In The Atlantic, Anne-Marie Slaughter writes a wonderfully thoughtful essay on the feminist credo of “having it all”. Her conclusion is that it’s currently not possible:
I ended up speaking to a group of about 40 men and women in their mid-20s. What poured out of me was a set of very frank reflections on how unexpectedly hard it was to do the kind of job I wanted to do as a high government official and be the kind of parent I wanted to be, at a demanding time for my children (even though my husband, an academic, was willing to take on the lion’s share of parenting for the two years I was in Washington). I concluded by saying that my time in office had convinced me that further government service would be very unlikely while my sons were still at home. The audience was rapt, and asked many thoughtful questions. One of the first was from a young woman who began by thanking me for “not giving just one more fatuous ‘You can have it all’ talk.” Just about all of the women in that room planned to combine careers and family in some way. But almost all assumed and accepted that they would have to make compromises that the men in their lives were far less likely to have to make.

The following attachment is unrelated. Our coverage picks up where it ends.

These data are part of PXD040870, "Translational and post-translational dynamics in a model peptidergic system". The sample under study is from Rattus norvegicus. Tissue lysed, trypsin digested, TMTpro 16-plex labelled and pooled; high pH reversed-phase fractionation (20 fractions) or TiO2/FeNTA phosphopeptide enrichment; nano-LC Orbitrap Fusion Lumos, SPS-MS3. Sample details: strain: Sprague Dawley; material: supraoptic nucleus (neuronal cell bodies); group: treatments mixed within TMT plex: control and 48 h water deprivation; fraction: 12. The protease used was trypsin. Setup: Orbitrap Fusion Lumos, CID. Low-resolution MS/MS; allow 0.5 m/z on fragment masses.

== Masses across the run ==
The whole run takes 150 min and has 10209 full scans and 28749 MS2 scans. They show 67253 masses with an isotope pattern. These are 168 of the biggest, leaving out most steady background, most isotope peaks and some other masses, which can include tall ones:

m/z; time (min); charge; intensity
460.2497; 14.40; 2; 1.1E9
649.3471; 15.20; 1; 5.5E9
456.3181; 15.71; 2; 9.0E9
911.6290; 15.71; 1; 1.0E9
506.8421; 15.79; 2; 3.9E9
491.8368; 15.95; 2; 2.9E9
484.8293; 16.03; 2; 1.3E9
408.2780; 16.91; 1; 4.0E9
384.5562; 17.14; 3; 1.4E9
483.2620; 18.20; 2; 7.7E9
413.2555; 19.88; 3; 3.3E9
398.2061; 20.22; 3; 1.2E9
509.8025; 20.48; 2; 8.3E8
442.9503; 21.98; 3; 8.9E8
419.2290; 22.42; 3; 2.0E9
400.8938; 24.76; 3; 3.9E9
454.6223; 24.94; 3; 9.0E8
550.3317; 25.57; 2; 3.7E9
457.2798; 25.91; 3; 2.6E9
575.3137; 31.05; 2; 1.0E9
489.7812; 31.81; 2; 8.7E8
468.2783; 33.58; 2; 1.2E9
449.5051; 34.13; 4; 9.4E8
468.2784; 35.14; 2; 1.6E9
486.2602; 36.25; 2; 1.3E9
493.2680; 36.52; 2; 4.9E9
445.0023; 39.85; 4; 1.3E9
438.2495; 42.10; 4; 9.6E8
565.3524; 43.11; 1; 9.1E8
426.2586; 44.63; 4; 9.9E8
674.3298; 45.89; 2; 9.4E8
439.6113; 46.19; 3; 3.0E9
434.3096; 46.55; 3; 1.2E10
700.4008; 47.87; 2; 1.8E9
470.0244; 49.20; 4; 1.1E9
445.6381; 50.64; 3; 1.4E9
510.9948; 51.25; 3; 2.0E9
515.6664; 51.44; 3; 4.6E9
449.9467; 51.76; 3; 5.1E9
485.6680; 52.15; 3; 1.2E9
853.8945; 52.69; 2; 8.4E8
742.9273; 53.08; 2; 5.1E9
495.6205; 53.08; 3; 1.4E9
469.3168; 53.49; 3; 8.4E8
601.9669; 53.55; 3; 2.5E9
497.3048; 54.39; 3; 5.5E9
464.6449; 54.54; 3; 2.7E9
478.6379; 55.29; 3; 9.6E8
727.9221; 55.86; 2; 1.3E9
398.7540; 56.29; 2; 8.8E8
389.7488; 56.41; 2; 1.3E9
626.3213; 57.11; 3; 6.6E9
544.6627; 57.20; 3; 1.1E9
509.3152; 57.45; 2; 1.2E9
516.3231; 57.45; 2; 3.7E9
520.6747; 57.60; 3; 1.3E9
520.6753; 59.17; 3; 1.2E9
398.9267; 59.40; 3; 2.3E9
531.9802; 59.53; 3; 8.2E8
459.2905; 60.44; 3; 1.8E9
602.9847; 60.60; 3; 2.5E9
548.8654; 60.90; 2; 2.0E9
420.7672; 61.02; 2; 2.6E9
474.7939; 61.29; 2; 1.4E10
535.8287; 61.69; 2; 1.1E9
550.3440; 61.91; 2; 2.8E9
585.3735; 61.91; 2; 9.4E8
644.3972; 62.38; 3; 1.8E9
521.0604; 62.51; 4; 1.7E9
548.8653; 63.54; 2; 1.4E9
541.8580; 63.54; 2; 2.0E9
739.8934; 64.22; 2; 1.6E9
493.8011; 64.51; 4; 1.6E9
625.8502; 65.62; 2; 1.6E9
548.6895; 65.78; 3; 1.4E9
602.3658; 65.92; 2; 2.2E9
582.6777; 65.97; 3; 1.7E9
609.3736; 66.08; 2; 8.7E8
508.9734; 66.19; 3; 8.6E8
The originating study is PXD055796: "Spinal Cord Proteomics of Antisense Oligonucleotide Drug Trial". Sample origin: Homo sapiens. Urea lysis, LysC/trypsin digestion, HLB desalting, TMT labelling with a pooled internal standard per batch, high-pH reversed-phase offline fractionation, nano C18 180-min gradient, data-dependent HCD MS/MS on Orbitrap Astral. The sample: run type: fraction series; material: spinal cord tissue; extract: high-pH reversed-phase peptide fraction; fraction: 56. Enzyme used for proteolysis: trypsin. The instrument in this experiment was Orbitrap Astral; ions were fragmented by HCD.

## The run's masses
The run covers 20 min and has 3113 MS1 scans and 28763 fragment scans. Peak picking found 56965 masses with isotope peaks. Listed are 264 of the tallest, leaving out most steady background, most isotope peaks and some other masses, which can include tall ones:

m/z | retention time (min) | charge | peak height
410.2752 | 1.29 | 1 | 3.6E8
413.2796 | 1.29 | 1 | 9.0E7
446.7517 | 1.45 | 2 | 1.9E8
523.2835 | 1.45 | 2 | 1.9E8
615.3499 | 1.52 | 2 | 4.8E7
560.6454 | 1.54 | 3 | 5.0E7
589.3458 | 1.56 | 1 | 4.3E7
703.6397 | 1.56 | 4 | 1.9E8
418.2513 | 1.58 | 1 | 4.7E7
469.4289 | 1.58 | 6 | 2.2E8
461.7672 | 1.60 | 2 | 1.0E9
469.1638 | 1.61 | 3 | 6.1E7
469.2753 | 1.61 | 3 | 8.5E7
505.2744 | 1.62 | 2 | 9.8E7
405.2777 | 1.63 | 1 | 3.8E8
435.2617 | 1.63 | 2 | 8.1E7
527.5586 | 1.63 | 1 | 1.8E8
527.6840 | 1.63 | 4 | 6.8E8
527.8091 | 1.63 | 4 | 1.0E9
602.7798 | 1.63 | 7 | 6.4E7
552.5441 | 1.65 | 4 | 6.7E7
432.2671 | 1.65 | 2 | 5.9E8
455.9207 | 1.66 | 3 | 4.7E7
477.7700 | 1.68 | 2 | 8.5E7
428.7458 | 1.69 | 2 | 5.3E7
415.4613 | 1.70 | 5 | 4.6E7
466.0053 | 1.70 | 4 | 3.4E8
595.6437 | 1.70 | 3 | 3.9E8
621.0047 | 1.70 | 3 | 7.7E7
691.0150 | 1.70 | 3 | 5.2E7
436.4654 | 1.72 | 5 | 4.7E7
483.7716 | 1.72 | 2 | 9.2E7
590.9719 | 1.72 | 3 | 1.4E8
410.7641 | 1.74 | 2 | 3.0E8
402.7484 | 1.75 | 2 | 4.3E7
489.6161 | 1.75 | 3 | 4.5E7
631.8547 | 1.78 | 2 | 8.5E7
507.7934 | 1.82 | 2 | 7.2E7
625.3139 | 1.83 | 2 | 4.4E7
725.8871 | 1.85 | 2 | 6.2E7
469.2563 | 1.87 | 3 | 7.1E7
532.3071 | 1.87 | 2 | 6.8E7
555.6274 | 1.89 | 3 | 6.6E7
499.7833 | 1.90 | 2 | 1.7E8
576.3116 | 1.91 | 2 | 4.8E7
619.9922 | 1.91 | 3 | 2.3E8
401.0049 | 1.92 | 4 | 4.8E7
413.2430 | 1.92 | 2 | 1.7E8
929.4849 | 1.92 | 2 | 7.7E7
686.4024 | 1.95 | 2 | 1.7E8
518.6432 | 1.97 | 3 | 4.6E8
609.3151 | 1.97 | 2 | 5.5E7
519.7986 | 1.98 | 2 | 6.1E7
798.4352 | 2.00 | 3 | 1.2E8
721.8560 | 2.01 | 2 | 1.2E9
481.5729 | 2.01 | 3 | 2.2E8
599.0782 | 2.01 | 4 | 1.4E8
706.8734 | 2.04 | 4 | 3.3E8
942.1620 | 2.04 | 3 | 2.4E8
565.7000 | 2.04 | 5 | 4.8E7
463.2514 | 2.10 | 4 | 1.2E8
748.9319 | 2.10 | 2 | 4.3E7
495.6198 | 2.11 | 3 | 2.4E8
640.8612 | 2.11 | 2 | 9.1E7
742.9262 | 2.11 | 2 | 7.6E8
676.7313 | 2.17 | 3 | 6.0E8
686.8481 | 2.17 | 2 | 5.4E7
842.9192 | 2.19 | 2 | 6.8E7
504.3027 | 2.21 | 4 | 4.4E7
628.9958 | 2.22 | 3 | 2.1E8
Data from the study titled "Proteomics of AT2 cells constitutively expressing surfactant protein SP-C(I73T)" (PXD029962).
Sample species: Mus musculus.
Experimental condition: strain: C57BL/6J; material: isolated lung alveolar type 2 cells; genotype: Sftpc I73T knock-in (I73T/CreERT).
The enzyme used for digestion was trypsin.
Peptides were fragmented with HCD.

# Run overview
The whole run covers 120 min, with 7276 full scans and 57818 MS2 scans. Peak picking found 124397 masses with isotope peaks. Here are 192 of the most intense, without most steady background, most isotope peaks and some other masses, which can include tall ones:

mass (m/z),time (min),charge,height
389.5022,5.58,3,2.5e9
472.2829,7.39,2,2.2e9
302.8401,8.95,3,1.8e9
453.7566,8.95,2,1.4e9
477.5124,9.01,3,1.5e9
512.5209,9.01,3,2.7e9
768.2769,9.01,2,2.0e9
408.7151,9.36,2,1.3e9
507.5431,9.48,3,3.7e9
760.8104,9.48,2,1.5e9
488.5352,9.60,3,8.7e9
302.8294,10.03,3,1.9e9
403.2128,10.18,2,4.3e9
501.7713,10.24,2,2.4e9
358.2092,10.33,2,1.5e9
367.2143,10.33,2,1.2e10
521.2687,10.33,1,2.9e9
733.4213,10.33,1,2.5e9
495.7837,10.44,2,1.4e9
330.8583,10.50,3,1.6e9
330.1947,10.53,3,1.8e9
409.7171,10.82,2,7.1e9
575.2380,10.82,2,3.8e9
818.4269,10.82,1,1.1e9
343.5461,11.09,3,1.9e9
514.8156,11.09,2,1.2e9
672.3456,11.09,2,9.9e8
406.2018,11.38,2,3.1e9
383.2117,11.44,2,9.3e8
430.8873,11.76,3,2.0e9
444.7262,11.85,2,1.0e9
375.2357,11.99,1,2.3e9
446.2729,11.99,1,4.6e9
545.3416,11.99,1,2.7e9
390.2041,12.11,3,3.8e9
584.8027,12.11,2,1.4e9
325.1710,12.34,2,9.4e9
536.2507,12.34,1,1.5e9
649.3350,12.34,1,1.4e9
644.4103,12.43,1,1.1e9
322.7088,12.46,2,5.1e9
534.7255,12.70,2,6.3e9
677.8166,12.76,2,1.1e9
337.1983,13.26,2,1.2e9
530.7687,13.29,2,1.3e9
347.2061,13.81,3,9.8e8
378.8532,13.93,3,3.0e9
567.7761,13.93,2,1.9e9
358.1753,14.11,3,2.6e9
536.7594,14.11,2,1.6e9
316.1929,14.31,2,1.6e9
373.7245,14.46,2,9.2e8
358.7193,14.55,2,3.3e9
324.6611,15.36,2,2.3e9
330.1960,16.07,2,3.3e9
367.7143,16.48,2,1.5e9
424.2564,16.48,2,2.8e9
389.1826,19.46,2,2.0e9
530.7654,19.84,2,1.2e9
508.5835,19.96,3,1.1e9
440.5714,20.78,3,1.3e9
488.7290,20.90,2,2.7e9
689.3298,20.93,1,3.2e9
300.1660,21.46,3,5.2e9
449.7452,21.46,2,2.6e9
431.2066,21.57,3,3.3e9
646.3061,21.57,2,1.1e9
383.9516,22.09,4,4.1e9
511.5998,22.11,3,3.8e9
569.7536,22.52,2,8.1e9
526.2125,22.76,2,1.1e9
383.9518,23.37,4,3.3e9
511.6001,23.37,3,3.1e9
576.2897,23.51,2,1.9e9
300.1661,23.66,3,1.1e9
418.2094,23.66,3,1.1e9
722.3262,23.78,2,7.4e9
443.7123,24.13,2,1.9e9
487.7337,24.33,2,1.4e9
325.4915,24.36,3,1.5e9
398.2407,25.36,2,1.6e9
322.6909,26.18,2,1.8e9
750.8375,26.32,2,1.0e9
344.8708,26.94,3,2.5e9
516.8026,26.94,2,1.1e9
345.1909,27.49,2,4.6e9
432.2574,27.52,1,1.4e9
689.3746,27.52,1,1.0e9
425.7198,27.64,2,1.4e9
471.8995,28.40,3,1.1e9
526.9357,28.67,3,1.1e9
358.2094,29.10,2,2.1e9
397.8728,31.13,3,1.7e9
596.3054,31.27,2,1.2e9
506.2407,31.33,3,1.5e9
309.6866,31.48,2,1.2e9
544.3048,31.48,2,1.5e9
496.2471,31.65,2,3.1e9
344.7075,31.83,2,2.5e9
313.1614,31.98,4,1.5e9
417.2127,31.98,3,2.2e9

The timing of this is interesting; if women first fully entered the workforce in the 1950s and 60s then the daughters of those women would be the ones who are currently in their 40s or 50s and would normally be on the list of candidate for high-level and Cxx level positions. The question is if the next generation of women coming up would be asked to face the same choices that their mothers had to make or do we as a society embrace family values and needs as being equal to the needs of work.